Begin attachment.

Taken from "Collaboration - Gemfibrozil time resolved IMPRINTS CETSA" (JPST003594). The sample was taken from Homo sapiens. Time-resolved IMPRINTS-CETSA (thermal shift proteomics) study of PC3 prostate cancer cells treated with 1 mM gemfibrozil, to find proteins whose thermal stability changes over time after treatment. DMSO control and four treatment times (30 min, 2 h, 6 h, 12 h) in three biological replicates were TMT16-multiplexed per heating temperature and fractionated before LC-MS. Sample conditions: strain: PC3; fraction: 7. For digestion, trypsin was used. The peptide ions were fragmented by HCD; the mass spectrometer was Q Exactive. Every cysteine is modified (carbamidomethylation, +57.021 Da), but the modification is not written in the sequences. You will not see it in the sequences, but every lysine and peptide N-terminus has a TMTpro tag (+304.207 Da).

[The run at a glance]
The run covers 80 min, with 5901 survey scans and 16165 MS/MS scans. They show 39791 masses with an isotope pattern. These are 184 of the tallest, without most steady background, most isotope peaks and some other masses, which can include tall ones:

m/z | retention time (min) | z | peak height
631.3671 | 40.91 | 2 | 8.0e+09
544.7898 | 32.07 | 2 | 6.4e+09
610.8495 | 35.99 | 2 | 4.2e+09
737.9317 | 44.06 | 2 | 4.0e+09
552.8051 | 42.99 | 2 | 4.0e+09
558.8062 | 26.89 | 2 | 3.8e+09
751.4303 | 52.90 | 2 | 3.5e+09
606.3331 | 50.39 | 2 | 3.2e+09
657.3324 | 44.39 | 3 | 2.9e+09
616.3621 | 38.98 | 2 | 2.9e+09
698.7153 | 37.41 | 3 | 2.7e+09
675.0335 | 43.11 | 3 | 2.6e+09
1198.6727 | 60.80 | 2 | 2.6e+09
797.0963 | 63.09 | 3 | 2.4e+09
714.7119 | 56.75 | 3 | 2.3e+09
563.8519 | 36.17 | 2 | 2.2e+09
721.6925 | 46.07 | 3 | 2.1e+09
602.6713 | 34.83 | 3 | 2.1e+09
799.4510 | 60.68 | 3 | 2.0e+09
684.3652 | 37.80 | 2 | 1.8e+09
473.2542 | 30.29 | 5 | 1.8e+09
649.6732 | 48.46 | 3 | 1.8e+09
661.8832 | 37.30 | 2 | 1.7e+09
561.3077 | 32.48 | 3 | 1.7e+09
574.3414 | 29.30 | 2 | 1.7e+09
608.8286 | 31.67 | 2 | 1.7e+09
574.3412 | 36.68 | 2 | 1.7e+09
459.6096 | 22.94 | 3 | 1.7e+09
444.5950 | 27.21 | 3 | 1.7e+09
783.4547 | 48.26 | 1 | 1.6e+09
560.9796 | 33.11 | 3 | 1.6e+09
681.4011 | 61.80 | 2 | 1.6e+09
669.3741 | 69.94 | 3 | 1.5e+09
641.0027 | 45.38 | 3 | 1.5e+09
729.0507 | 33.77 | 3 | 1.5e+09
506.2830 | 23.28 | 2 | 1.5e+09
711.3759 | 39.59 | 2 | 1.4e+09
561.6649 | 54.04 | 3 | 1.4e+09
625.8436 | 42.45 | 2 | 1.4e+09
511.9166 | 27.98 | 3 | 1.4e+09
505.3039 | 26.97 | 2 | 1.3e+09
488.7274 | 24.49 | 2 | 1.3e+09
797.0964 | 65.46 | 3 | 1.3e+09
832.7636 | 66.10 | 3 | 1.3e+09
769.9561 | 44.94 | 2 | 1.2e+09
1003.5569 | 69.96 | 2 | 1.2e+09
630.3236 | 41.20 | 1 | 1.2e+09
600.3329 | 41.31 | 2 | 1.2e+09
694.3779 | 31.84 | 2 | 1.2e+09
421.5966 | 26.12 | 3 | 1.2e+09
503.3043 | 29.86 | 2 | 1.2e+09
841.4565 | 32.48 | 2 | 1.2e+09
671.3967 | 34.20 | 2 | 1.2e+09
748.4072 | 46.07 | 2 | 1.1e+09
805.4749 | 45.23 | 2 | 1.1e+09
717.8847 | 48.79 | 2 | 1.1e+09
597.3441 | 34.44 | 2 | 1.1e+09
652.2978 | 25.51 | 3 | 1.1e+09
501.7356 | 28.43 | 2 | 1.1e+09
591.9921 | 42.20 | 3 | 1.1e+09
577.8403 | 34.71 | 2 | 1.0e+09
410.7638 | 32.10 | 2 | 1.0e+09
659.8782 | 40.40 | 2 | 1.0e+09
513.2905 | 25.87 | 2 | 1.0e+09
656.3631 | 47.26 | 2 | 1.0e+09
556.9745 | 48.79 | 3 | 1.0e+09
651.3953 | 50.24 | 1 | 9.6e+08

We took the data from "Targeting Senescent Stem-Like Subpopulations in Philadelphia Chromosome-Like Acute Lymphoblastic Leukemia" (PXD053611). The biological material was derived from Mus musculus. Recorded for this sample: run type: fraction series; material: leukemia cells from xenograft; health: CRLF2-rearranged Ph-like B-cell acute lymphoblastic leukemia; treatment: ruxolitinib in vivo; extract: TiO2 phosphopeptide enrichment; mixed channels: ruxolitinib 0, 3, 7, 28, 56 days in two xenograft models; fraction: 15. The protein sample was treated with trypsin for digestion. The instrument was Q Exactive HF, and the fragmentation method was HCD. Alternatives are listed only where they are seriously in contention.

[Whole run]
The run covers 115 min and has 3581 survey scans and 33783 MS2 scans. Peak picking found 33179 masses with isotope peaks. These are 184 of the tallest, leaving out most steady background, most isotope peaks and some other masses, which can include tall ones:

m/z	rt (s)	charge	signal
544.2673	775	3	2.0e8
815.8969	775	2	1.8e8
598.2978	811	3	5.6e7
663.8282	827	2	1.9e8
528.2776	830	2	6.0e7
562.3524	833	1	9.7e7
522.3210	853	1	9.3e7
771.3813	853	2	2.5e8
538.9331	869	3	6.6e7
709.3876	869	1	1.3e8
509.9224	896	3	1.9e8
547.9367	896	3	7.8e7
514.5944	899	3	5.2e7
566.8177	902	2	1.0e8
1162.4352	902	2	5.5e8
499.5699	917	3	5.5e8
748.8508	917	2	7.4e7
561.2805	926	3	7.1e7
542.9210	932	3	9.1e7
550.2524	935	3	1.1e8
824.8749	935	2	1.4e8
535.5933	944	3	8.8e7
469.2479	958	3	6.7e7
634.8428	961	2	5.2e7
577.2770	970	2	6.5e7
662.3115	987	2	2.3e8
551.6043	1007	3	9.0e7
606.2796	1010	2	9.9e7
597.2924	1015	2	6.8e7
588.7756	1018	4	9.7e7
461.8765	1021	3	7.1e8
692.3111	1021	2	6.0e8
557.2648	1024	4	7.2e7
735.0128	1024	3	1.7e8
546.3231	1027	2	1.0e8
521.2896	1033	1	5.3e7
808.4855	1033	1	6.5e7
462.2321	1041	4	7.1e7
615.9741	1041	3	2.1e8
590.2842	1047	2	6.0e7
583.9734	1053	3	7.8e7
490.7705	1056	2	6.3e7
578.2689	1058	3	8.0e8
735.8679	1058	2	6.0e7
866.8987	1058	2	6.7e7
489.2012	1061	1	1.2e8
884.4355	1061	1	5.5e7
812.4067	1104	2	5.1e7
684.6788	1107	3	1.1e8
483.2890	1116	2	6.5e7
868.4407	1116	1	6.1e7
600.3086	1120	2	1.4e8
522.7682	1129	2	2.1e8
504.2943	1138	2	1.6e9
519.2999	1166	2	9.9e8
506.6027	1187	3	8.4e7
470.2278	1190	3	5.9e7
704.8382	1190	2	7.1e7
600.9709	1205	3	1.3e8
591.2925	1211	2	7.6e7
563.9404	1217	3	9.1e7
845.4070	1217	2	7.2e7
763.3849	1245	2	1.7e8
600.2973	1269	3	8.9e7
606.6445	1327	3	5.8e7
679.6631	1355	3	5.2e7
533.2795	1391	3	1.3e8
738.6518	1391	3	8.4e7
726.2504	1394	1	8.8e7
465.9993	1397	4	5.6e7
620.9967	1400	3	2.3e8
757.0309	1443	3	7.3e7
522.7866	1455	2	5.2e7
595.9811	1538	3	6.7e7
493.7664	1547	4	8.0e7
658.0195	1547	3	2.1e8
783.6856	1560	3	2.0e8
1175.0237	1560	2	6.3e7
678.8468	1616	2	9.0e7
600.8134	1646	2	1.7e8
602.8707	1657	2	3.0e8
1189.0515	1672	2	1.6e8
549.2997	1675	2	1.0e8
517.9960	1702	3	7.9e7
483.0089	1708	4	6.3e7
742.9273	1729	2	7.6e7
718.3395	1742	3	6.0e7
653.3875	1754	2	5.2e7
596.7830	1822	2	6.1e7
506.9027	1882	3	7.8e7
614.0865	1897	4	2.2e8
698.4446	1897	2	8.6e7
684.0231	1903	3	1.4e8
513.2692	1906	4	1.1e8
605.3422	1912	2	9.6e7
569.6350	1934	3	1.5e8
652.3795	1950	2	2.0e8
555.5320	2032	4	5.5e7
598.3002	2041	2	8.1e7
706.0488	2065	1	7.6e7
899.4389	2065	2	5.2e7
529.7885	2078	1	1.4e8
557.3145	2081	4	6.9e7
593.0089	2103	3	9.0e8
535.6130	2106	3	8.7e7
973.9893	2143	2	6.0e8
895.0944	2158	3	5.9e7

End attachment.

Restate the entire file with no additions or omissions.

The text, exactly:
Taken from "Collaboration - Gemfibrozil time resolved IMPRINTS CETSA" (JPST003594). The sample was taken from Homo sapiens. Time-resolved IMPRINTS-CETSA (thermal shift proteomics) study of PC3 prostate cancer cells treated with 1 mM gemfibrozil, to find proteins whose thermal stability changes over time after treatment. DMSO control and four treatment times (30 min, 2 h, 6 h, 12 h) in three biological replicates were TMT16-multiplexed per heating temperature and fractionated before LC-MS. Sample conditions: strain: PC3; fraction: 7. For digestion, trypsin was used. The peptide ions were fragmented by HCD; the mass spectrometer was Q Exactive. Every cysteine is modified (carbamidomethylation, +57.021 Da), but the modification is not written in the sequences. You will not see it in the sequences, but every lysine and peptide N-terminus has a TMTpro tag (+304.207 Da).

[The run at a glance]
The run covers 80 min, with 5901 survey scans and 16165 MS/MS scans. They show 39791 masses with an isotope pattern. These are 184 of the tallest, without most steady background, most isotope peaks and some other masses, which can include tall ones:

m/z | retention time (min) | z | peak height
631.3671 | 40.91 | 2 | 8.0e+09
544.7898 | 32.07 | 2 | 6.4e+09
610.8495 | 35.99 | 2 | 4.2e+09
737.9317 | 44.06 | 2 | 4.0e+09
552.8051 | 42.99 | 2 | 4.0e+09
558.8062 | 26.89 | 2 | 3.8e+09
751.4303 | 52.90 | 2 | 3.5e+09
606.3331 | 50.39 | 2 | 3.2e+09
657.3324 | 44.39 | 3 | 2.9e+09
616.3621 | 38.98 | 2 | 2.9e+09
698.7153 | 37.41 | 3 | 2.7e+09
675.0335 | 43.11 | 3 | 2.6e+09
1198.6727 | 60.80 | 2 | 2.6e+09
797.0963 | 63.09 | 3 | 2.4e+09
714.7119 | 56.75 | 3 | 2.3e+09
563.8519 | 36.17 | 2 | 2.2e+09
721.6925 | 46.07 | 3 | 2.1e+09
602.6713 | 34.83 | 3 | 2.1e+09
799.4510 | 60.68 | 3 | 2.0e+09
684.3652 | 37.80 | 2 | 1.8e+09
473.2542 | 30.29 | 5 | 1.8e+09
649.6732 | 48.46 | 3 | 1.8e+09
661.8832 | 37.30 | 2 | 1.7e+09
561.3077 | 32.48 | 3 | 1.7e+09
574.3414 | 29.30 | 2 | 1.7e+09
608.8286 | 31.67 | 2 | 1.7e+09
574.3412 | 36.68 | 2 | 1.7e+09
459.6096 | 22.94 | 3 | 1.7e+09
444.5950 | 27.21 | 3 | 1.7e+09
783.4547 | 48.26 | 1 | 1.6e+09
560.9796 | 33.11 | 3 | 1.6e+09
681.4011 | 61.80 | 2 | 1.6e+09
669.3741 | 69.94 | 3 | 1.5e+09
641.0027 | 45.38 | 3 | 1.5e+09
729.0507 | 33.77 | 3 | 1.5e+09
506.2830 | 23.28 | 2 | 1.5e+09
711.3759 | 39.59 | 2 | 1.4e+09
561.6649 | 54.04 | 3 | 1.4e+09
625.8436 | 42.45 | 2 | 1.4e+09
511.9166 | 27.98 | 3 | 1.4e+09
505.3039 | 26.97 | 2 | 1.3e+09
488.7274 | 24.49 | 2 | 1.3e+09
797.0964 | 65.46 | 3 | 1.3e+09
832.7636 | 66.10 | 3 | 1.3e+09
769.9561 | 44.94 | 2 | 1.2e+09
1003.5569 | 69.96 | 2 | 1.2e+09
630.3236 | 41.20 | 1 | 1.2e+09
600.3329 | 41.31 | 2 | 1.2e+09
694.3779 | 31.84 | 2 | 1.2e+09
421.5966 | 26.12 | 3 | 1.2e+09
503.3043 | 29.86 | 2 | 1.2e+09
841.4565 | 32.48 | 2 | 1.2e+09
671.3967 | 34.20 | 2 | 1.2e+09
748.4072 | 46.07 | 2 | 1.1e+09
805.4749 | 45.23 | 2 | 1.1e+09
717.8847 | 48.79 | 2 | 1.1e+09
597.3441 | 34.44 | 2 | 1.1e+09
652.2978 | 25.51 | 3 | 1.1e+09
501.7356 | 28.43 | 2 | 1.1e+09
591.9921 | 42.20 | 3 | 1.1e+09
577.8403 | 34.71 | 2 | 1.0e+09
410.7638 | 32.10 | 2 | 1.0e+09
659.8782 | 40.40 | 2 | 1.0e+09
513.2905 | 25.87 | 2 | 1.0e+09
656.3631 | 47.26 | 2 | 1.0e+09
556.9745 | 48.79 | 3 | 1.0e+09
651.3953 | 50.24 | 1 | 9.6e+08

We took the data from "Targeting Senescent Stem-Like Subpopulations in Philadelphia Chromosome-Like Acute Lymphoblastic Leukemia" (PXD053611). The biological material was derived from Mus musculus. Recorded for this sample: run type: fraction series; material: leukemia cells from xenograft; health: CRLF2-rearranged Ph-like B-cell acute lymphoblastic leukemia; treatment: ruxolitinib in vivo; extract: TiO2 phosphopeptide enrichment; mixed channels: ruxolitinib 0, 3, 7, 28, 56 days in two xenograft models; fraction: 15. The protein sample was treated with trypsin for digestion. The instrument was Q Exactive HF, and the fragmentation method was HCD. Alternatives are listed only where they are seriously in contention.

[Whole run]
The run covers 115 min and has 3581 survey scans and 33783 MS2 scans. Peak picking found 33179 masses with isotope peaks. These are 184 of the tallest, leaving out most steady background, most isotope peaks and some other masses, which can include tall ones:

m/z	rt (s)	charge	signal
544.2673	775	3	2.0e8
815.8969	775	2	1.8e8
598.2978	811	3	5.6e7
663.8282	827	2	1.9e8
528.2776	830	2	6.0e7
562.3524	833	1	9.7e7
522.3210	853	1	9.3e7
771.3813	853	2	2.5e8
538.9331	869	3	6.6e7
709.3876	869	1	1.3e8
509.9224	896	3	1.9e8
547.9367	896	3	7.8e7
514.5944	899	3	5.2e7
566.8177	902	2	1.0e8
1162.4352	902	2	5.5e8
499.5699	917	3	5.5e8
748.8508	917	2	7.4e7
561.2805	926	3	7.1e7
542.9210	932	3	9.1e7
550.2524	935	3	1.1e8
824.8749	935	2	1.4e8
535.5933	944	3	8.8e7
469.2479	958	3	6.7e7
634.8428	961	2	5.2e7
577.2770	970	2	6.5e7
662.3115	987	2	2.3e8
551.6043	1007	3	9.0e7
606.2796	1010	2	9.9e7
597.2924	1015	2	6.8e7
588.7756	1018	4	9.7e7
461.8765	1021	3	7.1e8
692.3111	1021	2	6.0e8
557.2648	1024	4	7.2e7
735.0128	1024	3	1.7e8
546.3231	1027	2	1.0e8
521.2896	1033	1	5.3e7
808.4855	1033	1	6.5e7
462.2321	1041	4	7.1e7
615.9741	1041	3	2.1e8
590.2842	1047	2	6.0e7
583.9734	1053	3	7.8e7
490.7705	1056	2	6.3e7
578.2689	1058	3	8.0e8
735.8679	1058	2	6.0e7
866.8987	1058	2	6.7e7
489.2012	1061	1	1.2e8
884.4355	1061	1	5.5e7
812.4067	1104	2	5.1e7
684.6788	1107	3	1.1e8
483.2890	1116	2	6.5e7
868.4407	1116	1	6.1e7
600.3086	1120	2	1.4e8
522.7682	1129	2	2.1e8
504.2943	1138	2	1.6e9
519.2999	1166	2	9.9e8
506.6027	1187	3	8.4e7
470.2278	1190	3	5.9e7
704.8382	1190	2	7.1e7
600.9709	1205	3	1.3e8
591.2925	1211	2	7.6e7
563.9404	1217	3	9.1e7
845.4070	1217	2	7.2e7
763.3849	1245	2	1.7e8
600.2973	1269	3	8.9e7
606.6445	1327	3	5.8e7
679.6631	1355	3	5.2e7
533.2795	1391	3	1.3e8
738.6518	1391	3	8.4e7
726.2504	1394	1	8.8e7
465.9993	1397	4	5.6e7
620.9967	1400	3	2.3e8
757.0309	1443	3	7.3e7
522.7866	1455	2	5.2e7
595.9811	1538	3	6.7e7
493.7664	1547	4	8.0e7
658.0195	1547	3	2.1e8
783.6856	1560	3	2.0e8
1175.0237	1560	2	6.3e7
678.8468	1616	2	9.0e7
600.8134	1646	2	1.7e8
602.8707	1657	2	3.0e8
1189.0515	1672	2	1.6e8
549.2997	1675	2	1.0e8
517.9960	1702	3	7.9e7
483.0089	1708	4	6.3e7
742.9273	1729	2	7.6e7
718.3395	1742	3	6.0e7
653.3875	1754	2	5.2e7
596.7830	1822	2	6.1e7
506.9027	1882	3	7.8e7
614.0865	1897	4	2.2e8
698.4446	1897	2	8.6e7
684.0231	1903	3	1.4e8
513.2692	1906	4	1.1e8
605.3422	1912	2	9.6e7
569.6350	1934	3	1.5e8
652.3795	1950	2	2.0e8
555.5320	2032	4	5.5e7
598.3002	2041	2	8.1e7
706.0488	2065	1	7.6e7
899.4389	2065	2	5.2e7
529.7885	2078	1	1.4e8
557.3145	2081	4	6.9e7
593.0089	2103	3	9.0e8
535.6130	2106	3	8.7e7
973.9893	2143	2	6.0e8
895.0944	2158	3	5.9e7